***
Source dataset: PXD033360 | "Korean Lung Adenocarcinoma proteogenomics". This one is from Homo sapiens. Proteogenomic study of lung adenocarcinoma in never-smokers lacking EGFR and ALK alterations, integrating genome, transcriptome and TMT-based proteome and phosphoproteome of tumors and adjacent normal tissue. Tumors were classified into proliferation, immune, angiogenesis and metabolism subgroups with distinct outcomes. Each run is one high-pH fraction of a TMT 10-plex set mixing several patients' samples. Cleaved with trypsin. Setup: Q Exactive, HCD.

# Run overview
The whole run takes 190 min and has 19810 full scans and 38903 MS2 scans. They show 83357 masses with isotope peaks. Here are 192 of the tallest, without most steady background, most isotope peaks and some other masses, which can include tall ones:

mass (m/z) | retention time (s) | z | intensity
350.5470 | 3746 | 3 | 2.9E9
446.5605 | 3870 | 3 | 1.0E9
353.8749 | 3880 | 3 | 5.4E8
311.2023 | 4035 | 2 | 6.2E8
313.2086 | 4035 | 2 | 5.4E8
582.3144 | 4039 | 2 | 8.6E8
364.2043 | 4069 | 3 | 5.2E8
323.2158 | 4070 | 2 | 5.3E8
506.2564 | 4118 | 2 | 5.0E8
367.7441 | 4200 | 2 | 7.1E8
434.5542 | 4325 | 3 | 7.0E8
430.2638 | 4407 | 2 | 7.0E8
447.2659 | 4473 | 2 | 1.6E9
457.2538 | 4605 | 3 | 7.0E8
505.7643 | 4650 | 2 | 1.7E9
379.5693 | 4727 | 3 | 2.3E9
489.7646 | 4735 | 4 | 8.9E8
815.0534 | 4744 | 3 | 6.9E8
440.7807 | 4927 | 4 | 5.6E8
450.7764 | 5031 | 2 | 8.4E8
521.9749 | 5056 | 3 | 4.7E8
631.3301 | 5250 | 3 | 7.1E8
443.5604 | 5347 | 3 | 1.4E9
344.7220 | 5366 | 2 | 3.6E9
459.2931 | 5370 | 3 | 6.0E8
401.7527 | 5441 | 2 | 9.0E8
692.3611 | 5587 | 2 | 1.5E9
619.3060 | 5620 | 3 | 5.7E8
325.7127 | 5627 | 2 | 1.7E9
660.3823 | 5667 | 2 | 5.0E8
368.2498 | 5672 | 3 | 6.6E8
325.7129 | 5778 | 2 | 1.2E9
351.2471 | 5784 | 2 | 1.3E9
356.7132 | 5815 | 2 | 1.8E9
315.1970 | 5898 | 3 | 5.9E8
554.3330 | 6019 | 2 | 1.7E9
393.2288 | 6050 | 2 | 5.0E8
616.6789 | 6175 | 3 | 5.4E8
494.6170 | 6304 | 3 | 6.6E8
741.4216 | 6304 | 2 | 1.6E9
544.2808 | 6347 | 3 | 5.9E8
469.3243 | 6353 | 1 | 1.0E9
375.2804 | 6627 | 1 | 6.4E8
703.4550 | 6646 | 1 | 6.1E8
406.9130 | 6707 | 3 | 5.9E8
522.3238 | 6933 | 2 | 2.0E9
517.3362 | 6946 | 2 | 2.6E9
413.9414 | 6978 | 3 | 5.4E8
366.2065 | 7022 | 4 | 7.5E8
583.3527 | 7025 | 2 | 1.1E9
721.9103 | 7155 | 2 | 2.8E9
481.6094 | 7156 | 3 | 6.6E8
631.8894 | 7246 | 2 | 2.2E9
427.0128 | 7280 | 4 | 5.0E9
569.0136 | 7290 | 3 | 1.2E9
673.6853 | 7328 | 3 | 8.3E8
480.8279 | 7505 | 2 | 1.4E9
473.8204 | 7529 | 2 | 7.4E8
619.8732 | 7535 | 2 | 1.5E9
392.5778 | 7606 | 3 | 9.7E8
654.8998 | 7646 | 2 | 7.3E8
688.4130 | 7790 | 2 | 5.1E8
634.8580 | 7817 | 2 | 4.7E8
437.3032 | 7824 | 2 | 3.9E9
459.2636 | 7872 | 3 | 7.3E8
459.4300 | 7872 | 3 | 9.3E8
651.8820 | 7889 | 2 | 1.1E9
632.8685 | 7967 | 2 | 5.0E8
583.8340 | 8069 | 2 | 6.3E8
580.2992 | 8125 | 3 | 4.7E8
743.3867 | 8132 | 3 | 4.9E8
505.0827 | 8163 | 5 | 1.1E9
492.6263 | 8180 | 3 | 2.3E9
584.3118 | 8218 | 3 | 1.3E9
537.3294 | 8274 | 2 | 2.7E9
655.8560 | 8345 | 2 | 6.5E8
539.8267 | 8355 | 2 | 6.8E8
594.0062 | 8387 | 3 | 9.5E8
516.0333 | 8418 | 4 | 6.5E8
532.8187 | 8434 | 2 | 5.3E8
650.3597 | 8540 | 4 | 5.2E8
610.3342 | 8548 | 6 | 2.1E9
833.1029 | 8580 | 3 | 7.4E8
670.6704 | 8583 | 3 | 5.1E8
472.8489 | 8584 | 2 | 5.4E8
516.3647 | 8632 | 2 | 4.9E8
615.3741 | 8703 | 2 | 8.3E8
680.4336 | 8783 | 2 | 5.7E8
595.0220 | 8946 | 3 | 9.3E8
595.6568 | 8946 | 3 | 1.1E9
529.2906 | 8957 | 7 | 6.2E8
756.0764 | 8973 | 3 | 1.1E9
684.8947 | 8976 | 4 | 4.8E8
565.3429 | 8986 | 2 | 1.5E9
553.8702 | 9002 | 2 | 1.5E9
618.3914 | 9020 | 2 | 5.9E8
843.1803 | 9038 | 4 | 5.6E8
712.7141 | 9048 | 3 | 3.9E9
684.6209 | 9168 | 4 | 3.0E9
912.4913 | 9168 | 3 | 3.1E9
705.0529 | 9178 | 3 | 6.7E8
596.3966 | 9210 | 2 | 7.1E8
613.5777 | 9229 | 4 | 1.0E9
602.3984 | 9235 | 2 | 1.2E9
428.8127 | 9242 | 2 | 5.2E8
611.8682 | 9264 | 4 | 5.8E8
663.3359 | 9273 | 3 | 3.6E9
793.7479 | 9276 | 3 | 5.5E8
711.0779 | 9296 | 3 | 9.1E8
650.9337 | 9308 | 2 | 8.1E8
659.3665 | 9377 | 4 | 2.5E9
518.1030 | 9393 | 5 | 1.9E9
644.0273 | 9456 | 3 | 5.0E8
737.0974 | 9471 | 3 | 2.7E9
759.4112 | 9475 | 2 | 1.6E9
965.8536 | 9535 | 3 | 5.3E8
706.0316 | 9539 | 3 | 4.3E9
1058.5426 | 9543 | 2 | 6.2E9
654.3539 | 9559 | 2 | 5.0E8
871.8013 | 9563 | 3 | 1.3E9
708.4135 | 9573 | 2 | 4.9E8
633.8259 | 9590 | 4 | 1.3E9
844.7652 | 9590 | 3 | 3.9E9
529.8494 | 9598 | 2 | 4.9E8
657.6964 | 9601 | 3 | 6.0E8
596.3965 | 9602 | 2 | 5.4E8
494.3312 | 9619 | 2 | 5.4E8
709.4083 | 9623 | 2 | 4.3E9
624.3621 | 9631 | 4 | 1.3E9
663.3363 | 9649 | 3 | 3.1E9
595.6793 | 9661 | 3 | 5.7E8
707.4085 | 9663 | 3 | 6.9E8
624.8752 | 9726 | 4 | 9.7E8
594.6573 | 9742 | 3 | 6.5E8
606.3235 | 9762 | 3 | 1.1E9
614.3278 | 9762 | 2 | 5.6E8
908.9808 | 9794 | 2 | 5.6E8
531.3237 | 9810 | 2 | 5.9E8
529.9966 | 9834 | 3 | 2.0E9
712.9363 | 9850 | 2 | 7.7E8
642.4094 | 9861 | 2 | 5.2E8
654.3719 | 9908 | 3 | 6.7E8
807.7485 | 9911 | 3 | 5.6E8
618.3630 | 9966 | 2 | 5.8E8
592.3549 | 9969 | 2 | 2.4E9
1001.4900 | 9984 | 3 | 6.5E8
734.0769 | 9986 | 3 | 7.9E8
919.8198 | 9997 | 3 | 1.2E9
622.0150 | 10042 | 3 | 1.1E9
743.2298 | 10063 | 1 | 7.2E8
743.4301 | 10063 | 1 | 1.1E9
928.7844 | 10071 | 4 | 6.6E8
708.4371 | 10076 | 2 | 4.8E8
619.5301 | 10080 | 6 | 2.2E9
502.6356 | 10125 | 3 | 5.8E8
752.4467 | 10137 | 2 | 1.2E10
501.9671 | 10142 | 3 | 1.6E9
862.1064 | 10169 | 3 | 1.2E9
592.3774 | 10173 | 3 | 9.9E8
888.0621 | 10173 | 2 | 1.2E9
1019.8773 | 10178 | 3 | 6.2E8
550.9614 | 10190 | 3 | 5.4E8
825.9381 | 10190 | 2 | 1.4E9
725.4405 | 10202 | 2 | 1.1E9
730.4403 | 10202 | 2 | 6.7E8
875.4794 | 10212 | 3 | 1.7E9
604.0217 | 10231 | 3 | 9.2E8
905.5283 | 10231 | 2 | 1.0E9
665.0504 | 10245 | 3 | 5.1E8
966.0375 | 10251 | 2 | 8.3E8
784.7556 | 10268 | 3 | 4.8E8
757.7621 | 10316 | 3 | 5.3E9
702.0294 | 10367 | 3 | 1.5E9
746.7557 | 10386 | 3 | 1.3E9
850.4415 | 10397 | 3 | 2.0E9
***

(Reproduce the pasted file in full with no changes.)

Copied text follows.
Source dataset: PXD033360 | "Korean Lung Adenocarcinoma proteogenomics". This one is from Homo sapiens. Proteogenomic study of lung adenocarcinoma in never-smokers lacking EGFR and ALK alterations, integrating genome, transcriptome and TMT-based proteome and phosphoproteome of tumors and adjacent normal tissue. Tumors were classified into proliferation, immune, angiogenesis and metabolism subgroups with distinct outcomes. Each run is one high-pH fraction of a TMT 10-plex set mixing several patients' samples. Cleaved with trypsin. Setup: Q Exactive, HCD.

# Run overview
The whole run takes 190 min and has 19810 full scans and 38903 MS2 scans. They show 83357 masses with isotope peaks. Here are 192 of the tallest, without most steady background, most isotope peaks and some other masses, which can include tall ones:

mass (m/z) | retention time (s) | z | intensity
350.5470 | 3746 | 3 | 2.9E9
446.5605 | 3870 | 3 | 1.0E9
353.8749 | 3880 | 3 | 5.4E8
311.2023 | 4035 | 2 | 6.2E8
313.2086 | 4035 | 2 | 5.4E8
582.3144 | 4039 | 2 | 8.6E8
364.2043 | 4069 | 3 | 5.2E8
323.2158 | 4070 | 2 | 5.3E8
506.2564 | 4118 | 2 | 5.0E8
367.7441 | 4200 | 2 | 7.1E8
434.5542 | 4325 | 3 | 7.0E8
430.2638 | 4407 | 2 | 7.0E8
447.2659 | 4473 | 2 | 1.6E9
457.2538 | 4605 | 3 | 7.0E8
505.7643 | 4650 | 2 | 1.7E9
379.5693 | 4727 | 3 | 2.3E9
489.7646 | 4735 | 4 | 8.9E8
815.0534 | 4744 | 3 | 6.9E8
440.7807 | 4927 | 4 | 5.6E8
450.7764 | 5031 | 2 | 8.4E8
521.9749 | 5056 | 3 | 4.7E8
631.3301 | 5250 | 3 | 7.1E8
443.5604 | 5347 | 3 | 1.4E9
344.7220 | 5366 | 2 | 3.6E9
459.2931 | 5370 | 3 | 6.0E8
401.7527 | 5441 | 2 | 9.0E8
692.3611 | 5587 | 2 | 1.5E9
619.3060 | 5620 | 3 | 5.7E8
325.7127 | 5627 | 2 | 1.7E9
660.3823 | 5667 | 2 | 5.0E8
368.2498 | 5672 | 3 | 6.6E8
325.7129 | 5778 | 2 | 1.2E9
351.2471 | 5784 | 2 | 1.3E9
356.7132 | 5815 | 2 | 1.8E9
315.1970 | 5898 | 3 | 5.9E8
554.3330 | 6019 | 2 | 1.7E9
393.2288 | 6050 | 2 | 5.0E8
616.6789 | 6175 | 3 | 5.4E8
494.6170 | 6304 | 3 | 6.6E8
741.4216 | 6304 | 2 | 1.6E9
544.2808 | 6347 | 3 | 5.9E8
469.3243 | 6353 | 1 | 1.0E9
375.2804 | 6627 | 1 | 6.4E8
703.4550 | 6646 | 1 | 6.1E8
406.9130 | 6707 | 3 | 5.9E8
522.3238 | 6933 | 2 | 2.0E9
517.3362 | 6946 | 2 | 2.6E9
413.9414 | 6978 | 3 | 5.4E8
366.2065 | 7022 | 4 | 7.5E8
583.3527 | 7025 | 2 | 1.1E9
721.9103 | 7155 | 2 | 2.8E9
481.6094 | 7156 | 3 | 6.6E8
631.8894 | 7246 | 2 | 2.2E9
427.0128 | 7280 | 4 | 5.0E9
569.0136 | 7290 | 3 | 1.2E9
673.6853 | 7328 | 3 | 8.3E8
480.8279 | 7505 | 2 | 1.4E9
473.8204 | 7529 | 2 | 7.4E8
619.8732 | 7535 | 2 | 1.5E9
392.5778 | 7606 | 3 | 9.7E8
654.8998 | 7646 | 2 | 7.3E8
688.4130 | 7790 | 2 | 5.1E8
634.8580 | 7817 | 2 | 4.7E8
437.3032 | 7824 | 2 | 3.9E9
459.2636 | 7872 | 3 | 7.3E8
459.4300 | 7872 | 3 | 9.3E8
651.8820 | 7889 | 2 | 1.1E9
632.8685 | 7967 | 2 | 5.0E8
583.8340 | 8069 | 2 | 6.3E8
580.2992 | 8125 | 3 | 4.7E8
743.3867 | 8132 | 3 | 4.9E8
505.0827 | 8163 | 5 | 1.1E9
492.6263 | 8180 | 3 | 2.3E9
584.3118 | 8218 | 3 | 1.3E9
537.3294 | 8274 | 2 | 2.7E9
655.8560 | 8345 | 2 | 6.5E8
539.8267 | 8355 | 2 | 6.8E8
594.0062 | 8387 | 3 | 9.5E8
516.0333 | 8418 | 4 | 6.5E8
532.8187 | 8434 | 2 | 5.3E8
650.3597 | 8540 | 4 | 5.2E8
610.3342 | 8548 | 6 | 2.1E9
833.1029 | 8580 | 3 | 7.4E8
670.6704 | 8583 | 3 | 5.1E8
472.8489 | 8584 | 2 | 5.4E8
516.3647 | 8632 | 2 | 4.9E8
615.3741 | 8703 | 2 | 8.3E8
680.4336 | 8783 | 2 | 5.7E8
595.0220 | 8946 | 3 | 9.3E8
595.6568 | 8946 | 3 | 1.1E9
529.2906 | 8957 | 7 | 6.2E8
756.0764 | 8973 | 3 | 1.1E9
684.8947 | 8976 | 4 | 4.8E8
565.3429 | 8986 | 2 | 1.5E9
553.8702 | 9002 | 2 | 1.5E9
618.3914 | 9020 | 2 | 5.9E8
843.1803 | 9038 | 4 | 5.6E8
712.7141 | 9048 | 3 | 3.9E9
684.6209 | 9168 | 4 | 3.0E9
912.4913 | 9168 | 3 | 3.1E9
705.0529 | 9178 | 3 | 6.7E8
596.3966 | 9210 | 2 | 7.1E8
613.5777 | 9229 | 4 | 1.0E9
602.3984 | 9235 | 2 | 1.2E9
428.8127 | 9242 | 2 | 5.2E8
611.8682 | 9264 | 4 | 5.8E8
663.3359 | 9273 | 3 | 3.6E9
793.7479 | 9276 | 3 | 5.5E8
711.0779 | 9296 | 3 | 9.1E8
650.9337 | 9308 | 2 | 8.1E8
659.3665 | 9377 | 4 | 2.5E9
518.1030 | 9393 | 5 | 1.9E9
644.0273 | 9456 | 3 | 5.0E8
737.0974 | 9471 | 3 | 2.7E9
759.4112 | 9475 | 2 | 1.6E9
965.8536 | 9535 | 3 | 5.3E8
706.0316 | 9539 | 3 | 4.3E9
1058.5426 | 9543 | 2 | 6.2E9
654.3539 | 9559 | 2 | 5.0E8
871.8013 | 9563 | 3 | 1.3E9
708.4135 | 9573 | 2 | 4.9E8
633.8259 | 9590 | 4 | 1.3E9
844.7652 | 9590 | 3 | 3.9E9
529.8494 | 9598 | 2 | 4.9E8
657.6964 | 9601 | 3 | 6.0E8
596.3965 | 9602 | 2 | 5.4E8
494.3312 | 9619 | 2 | 5.4E8
709.4083 | 9623 | 2 | 4.3E9
624.3621 | 9631 | 4 | 1.3E9
663.3363 | 9649 | 3 | 3.1E9
595.6793 | 9661 | 3 | 5.7E8
707.4085 | 9663 | 3 | 6.9E8
624.8752 | 9726 | 4 | 9.7E8
594.6573 | 9742 | 3 | 6.5E8
606.3235 | 9762 | 3 | 1.1E9
614.3278 | 9762 | 2 | 5.6E8
908.9808 | 9794 | 2 | 5.6E8
531.3237 | 9810 | 2 | 5.9E8
529.9966 | 9834 | 3 | 2.0E9
712.9363 | 9850 | 2 | 7.7E8
642.4094 | 9861 | 2 | 5.2E8
654.3719 | 9908 | 3 | 6.7E8
807.7485 | 9911 | 3 | 5.6E8
618.3630 | 9966 | 2 | 5.8E8
592.3549 | 9969 | 2 | 2.4E9
1001.4900 | 9984 | 3 | 6.5E8
734.0769 | 9986 | 3 | 7.9E8
919.8198 | 9997 | 3 | 1.2E9
622.0150 | 10042 | 3 | 1.1E9
743.2298 | 10063 | 1 | 7.2E8
743.4301 | 10063 | 1 | 1.1E9
928.7844 | 10071 | 4 | 6.6E8
708.4371 | 10076 | 2 | 4.8E8
619.5301 | 10080 | 6 | 2.2E9
502.6356 | 10125 | 3 | 5.8E8
752.4467 | 10137 | 2 | 1.2E10
501.9671 | 10142 | 3 | 1.6E9
862.1064 | 10169 | 3 | 1.2E9
592.3774 | 10173 | 3 | 9.9E8
888.0621 | 10173 | 2 | 1.2E9
1019.8773 | 10178 | 3 | 6.2E8
550.9614 | 10190 | 3 | 5.4E8
825.9381 | 10190 | 2 | 1.4E9
725.4405 | 10202 | 2 | 1.1E9
730.4403 | 10202 | 2 | 6.7E8
875.4794 | 10212 | 3 | 1.7E9
604.0217 | 10231 | 3 | 9.2E8
905.5283 | 10231 | 2 | 1.0E9
665.0504 | 10245 | 3 | 5.1E8
966.0375 | 10251 | 2 | 8.3E8
784.7556 | 10268 | 3 | 4.8E8
757.7621 | 10316 | 3 | 5.3E9
702.0294 | 10367 | 3 | 1.5E9
746.7557 | 10386 | 3 | 1.3E9
850.4415 | 10397 | 3 | 2.0E9